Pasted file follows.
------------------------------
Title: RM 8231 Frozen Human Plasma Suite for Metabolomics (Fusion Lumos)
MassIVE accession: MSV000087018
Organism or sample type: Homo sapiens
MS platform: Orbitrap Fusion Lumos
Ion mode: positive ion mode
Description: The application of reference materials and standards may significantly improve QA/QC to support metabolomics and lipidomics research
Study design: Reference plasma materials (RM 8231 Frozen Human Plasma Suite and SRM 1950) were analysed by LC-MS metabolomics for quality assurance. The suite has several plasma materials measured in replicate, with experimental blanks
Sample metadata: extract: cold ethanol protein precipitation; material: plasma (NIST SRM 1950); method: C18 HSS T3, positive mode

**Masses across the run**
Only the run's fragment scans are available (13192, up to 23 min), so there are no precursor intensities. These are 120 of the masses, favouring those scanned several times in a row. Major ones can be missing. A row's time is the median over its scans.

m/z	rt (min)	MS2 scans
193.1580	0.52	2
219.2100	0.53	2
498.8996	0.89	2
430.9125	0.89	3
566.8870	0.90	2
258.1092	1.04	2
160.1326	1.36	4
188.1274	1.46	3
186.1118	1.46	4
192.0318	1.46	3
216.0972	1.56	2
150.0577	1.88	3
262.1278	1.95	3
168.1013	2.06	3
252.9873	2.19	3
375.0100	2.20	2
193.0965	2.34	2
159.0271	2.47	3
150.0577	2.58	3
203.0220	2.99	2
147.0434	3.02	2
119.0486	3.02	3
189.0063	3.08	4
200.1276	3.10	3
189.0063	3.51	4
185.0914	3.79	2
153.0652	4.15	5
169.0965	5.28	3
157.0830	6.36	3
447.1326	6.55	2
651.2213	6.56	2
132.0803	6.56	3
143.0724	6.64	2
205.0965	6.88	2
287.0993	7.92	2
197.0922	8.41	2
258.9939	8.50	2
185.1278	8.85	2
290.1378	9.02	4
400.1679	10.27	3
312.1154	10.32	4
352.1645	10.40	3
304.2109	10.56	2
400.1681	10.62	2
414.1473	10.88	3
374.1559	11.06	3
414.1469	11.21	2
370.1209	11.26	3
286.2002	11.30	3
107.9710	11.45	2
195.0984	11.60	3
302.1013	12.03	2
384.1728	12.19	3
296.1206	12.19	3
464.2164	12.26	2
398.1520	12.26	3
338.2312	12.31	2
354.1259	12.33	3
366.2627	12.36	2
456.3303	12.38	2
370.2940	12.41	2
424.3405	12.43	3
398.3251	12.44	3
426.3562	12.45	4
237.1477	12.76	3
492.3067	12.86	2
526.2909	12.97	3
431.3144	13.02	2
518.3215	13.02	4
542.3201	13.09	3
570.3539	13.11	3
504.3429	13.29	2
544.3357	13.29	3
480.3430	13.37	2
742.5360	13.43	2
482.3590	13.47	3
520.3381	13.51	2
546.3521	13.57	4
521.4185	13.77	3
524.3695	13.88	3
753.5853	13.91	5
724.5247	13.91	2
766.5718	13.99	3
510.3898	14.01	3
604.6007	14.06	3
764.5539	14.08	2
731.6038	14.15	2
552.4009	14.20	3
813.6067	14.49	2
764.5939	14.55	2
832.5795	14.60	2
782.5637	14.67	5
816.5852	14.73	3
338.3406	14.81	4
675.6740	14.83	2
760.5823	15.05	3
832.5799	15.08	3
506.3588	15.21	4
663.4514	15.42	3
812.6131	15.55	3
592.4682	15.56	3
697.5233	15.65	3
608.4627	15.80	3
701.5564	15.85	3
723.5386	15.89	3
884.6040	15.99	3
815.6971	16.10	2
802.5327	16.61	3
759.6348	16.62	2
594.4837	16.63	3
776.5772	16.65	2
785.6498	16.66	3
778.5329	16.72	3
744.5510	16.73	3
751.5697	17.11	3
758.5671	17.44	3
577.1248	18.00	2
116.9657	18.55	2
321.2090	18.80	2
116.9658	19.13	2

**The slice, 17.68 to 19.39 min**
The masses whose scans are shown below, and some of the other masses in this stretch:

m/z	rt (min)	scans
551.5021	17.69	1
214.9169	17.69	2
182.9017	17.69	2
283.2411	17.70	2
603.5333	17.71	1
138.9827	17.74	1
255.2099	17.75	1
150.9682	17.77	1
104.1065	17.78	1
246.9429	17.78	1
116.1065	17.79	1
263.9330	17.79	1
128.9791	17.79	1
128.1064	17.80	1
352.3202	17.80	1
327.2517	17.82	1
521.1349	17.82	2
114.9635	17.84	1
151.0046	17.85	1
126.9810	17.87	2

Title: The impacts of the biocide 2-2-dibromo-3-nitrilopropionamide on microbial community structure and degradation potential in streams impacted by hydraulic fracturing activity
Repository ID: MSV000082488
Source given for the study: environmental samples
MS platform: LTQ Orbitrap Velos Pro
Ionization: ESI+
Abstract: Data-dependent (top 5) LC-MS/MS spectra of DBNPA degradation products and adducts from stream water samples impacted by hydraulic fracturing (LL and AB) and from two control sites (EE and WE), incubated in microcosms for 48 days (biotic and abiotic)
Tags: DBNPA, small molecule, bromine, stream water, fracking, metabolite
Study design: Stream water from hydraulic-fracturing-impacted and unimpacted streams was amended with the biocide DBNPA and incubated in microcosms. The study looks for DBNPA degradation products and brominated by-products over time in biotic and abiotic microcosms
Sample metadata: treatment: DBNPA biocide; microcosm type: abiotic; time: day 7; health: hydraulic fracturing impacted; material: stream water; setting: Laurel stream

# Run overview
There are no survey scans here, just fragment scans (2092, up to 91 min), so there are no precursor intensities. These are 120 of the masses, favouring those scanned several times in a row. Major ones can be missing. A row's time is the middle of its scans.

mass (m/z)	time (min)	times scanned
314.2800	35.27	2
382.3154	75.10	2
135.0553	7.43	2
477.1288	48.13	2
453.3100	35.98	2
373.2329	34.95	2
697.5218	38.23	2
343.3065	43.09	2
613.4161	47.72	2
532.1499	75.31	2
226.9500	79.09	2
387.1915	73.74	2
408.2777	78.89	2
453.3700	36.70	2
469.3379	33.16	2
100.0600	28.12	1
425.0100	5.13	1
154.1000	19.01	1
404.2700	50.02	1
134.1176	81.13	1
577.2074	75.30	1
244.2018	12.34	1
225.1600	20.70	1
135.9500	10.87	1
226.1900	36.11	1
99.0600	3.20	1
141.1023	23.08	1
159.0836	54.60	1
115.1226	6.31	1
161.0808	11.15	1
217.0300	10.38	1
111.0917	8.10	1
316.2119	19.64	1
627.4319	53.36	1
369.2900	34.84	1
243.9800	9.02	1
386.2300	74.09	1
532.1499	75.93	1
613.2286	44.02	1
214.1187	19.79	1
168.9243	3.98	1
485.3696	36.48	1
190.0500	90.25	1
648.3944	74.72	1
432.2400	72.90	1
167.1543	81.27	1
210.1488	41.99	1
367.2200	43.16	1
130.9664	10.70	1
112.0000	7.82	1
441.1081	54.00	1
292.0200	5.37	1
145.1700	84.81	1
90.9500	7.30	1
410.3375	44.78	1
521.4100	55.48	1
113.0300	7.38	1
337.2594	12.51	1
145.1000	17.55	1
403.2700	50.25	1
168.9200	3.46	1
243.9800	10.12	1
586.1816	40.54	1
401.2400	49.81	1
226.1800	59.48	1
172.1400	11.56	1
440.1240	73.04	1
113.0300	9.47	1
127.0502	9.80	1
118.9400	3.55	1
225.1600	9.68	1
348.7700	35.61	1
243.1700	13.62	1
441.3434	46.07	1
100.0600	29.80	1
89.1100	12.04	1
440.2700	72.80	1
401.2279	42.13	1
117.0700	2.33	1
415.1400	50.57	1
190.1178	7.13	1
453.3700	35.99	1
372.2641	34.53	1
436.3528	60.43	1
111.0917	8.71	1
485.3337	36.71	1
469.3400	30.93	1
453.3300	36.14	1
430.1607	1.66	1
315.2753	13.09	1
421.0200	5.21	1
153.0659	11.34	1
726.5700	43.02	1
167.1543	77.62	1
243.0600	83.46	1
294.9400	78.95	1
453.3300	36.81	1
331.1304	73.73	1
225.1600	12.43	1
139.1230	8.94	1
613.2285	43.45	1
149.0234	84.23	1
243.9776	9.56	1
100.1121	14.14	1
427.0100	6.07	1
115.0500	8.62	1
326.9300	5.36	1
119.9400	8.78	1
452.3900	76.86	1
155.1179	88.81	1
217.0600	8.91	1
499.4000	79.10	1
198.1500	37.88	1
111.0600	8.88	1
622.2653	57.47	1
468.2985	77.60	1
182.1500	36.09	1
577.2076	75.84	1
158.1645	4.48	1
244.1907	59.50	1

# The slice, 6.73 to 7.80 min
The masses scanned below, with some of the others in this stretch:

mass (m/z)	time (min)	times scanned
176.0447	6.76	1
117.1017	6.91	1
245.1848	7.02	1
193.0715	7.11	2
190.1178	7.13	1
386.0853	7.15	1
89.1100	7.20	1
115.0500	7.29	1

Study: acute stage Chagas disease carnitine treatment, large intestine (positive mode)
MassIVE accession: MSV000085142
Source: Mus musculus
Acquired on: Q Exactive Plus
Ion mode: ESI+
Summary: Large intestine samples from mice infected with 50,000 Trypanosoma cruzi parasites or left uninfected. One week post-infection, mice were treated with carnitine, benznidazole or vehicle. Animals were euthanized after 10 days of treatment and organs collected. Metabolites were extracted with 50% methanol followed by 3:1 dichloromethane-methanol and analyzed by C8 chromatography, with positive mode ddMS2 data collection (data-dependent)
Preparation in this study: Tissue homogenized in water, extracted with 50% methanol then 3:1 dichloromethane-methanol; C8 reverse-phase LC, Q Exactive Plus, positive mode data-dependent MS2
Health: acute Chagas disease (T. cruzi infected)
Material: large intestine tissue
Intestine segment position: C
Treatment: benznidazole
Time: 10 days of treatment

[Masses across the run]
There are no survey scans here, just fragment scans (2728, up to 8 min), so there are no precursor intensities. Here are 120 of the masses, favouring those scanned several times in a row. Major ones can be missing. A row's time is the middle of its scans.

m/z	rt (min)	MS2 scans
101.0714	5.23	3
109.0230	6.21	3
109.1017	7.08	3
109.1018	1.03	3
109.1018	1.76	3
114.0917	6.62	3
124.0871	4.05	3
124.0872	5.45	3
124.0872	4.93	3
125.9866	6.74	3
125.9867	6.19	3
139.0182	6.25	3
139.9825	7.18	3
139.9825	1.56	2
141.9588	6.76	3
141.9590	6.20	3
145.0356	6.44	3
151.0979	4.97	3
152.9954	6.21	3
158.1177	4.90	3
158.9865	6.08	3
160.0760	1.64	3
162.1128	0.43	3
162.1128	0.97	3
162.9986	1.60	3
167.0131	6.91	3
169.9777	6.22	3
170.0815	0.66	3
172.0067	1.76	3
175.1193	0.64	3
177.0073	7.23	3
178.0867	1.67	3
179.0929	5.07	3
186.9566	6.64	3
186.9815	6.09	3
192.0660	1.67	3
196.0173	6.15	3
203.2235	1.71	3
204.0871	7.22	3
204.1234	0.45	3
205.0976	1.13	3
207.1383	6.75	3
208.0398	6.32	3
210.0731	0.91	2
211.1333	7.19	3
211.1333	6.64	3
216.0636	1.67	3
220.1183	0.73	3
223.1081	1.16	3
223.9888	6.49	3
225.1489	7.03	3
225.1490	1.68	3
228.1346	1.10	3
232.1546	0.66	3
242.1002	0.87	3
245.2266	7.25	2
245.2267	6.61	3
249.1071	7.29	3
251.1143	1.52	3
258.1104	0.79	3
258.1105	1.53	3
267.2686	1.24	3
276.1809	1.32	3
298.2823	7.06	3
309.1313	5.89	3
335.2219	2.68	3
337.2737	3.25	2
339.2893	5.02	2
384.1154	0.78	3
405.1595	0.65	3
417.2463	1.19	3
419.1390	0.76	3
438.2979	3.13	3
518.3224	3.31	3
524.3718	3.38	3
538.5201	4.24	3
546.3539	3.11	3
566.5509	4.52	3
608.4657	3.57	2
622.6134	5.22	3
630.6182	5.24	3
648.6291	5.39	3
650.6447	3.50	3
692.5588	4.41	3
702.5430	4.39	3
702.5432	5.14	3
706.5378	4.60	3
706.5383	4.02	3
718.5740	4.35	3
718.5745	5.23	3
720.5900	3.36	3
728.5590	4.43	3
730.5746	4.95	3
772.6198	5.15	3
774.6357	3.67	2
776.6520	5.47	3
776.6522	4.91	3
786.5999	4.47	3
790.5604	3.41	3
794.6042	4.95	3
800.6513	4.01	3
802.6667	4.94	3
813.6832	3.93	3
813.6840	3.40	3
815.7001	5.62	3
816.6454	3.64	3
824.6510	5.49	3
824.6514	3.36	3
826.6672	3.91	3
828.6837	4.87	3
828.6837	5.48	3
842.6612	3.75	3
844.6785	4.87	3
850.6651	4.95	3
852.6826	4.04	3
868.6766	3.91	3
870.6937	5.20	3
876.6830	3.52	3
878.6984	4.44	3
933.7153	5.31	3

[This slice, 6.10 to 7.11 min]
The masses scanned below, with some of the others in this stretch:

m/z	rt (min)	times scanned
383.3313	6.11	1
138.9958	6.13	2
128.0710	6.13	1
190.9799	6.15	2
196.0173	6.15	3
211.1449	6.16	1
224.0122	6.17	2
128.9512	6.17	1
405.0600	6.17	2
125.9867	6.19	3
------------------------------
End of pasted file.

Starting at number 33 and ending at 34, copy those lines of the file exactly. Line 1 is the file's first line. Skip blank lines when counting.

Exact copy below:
119.0486	3.02	3
189.0063	3.08	4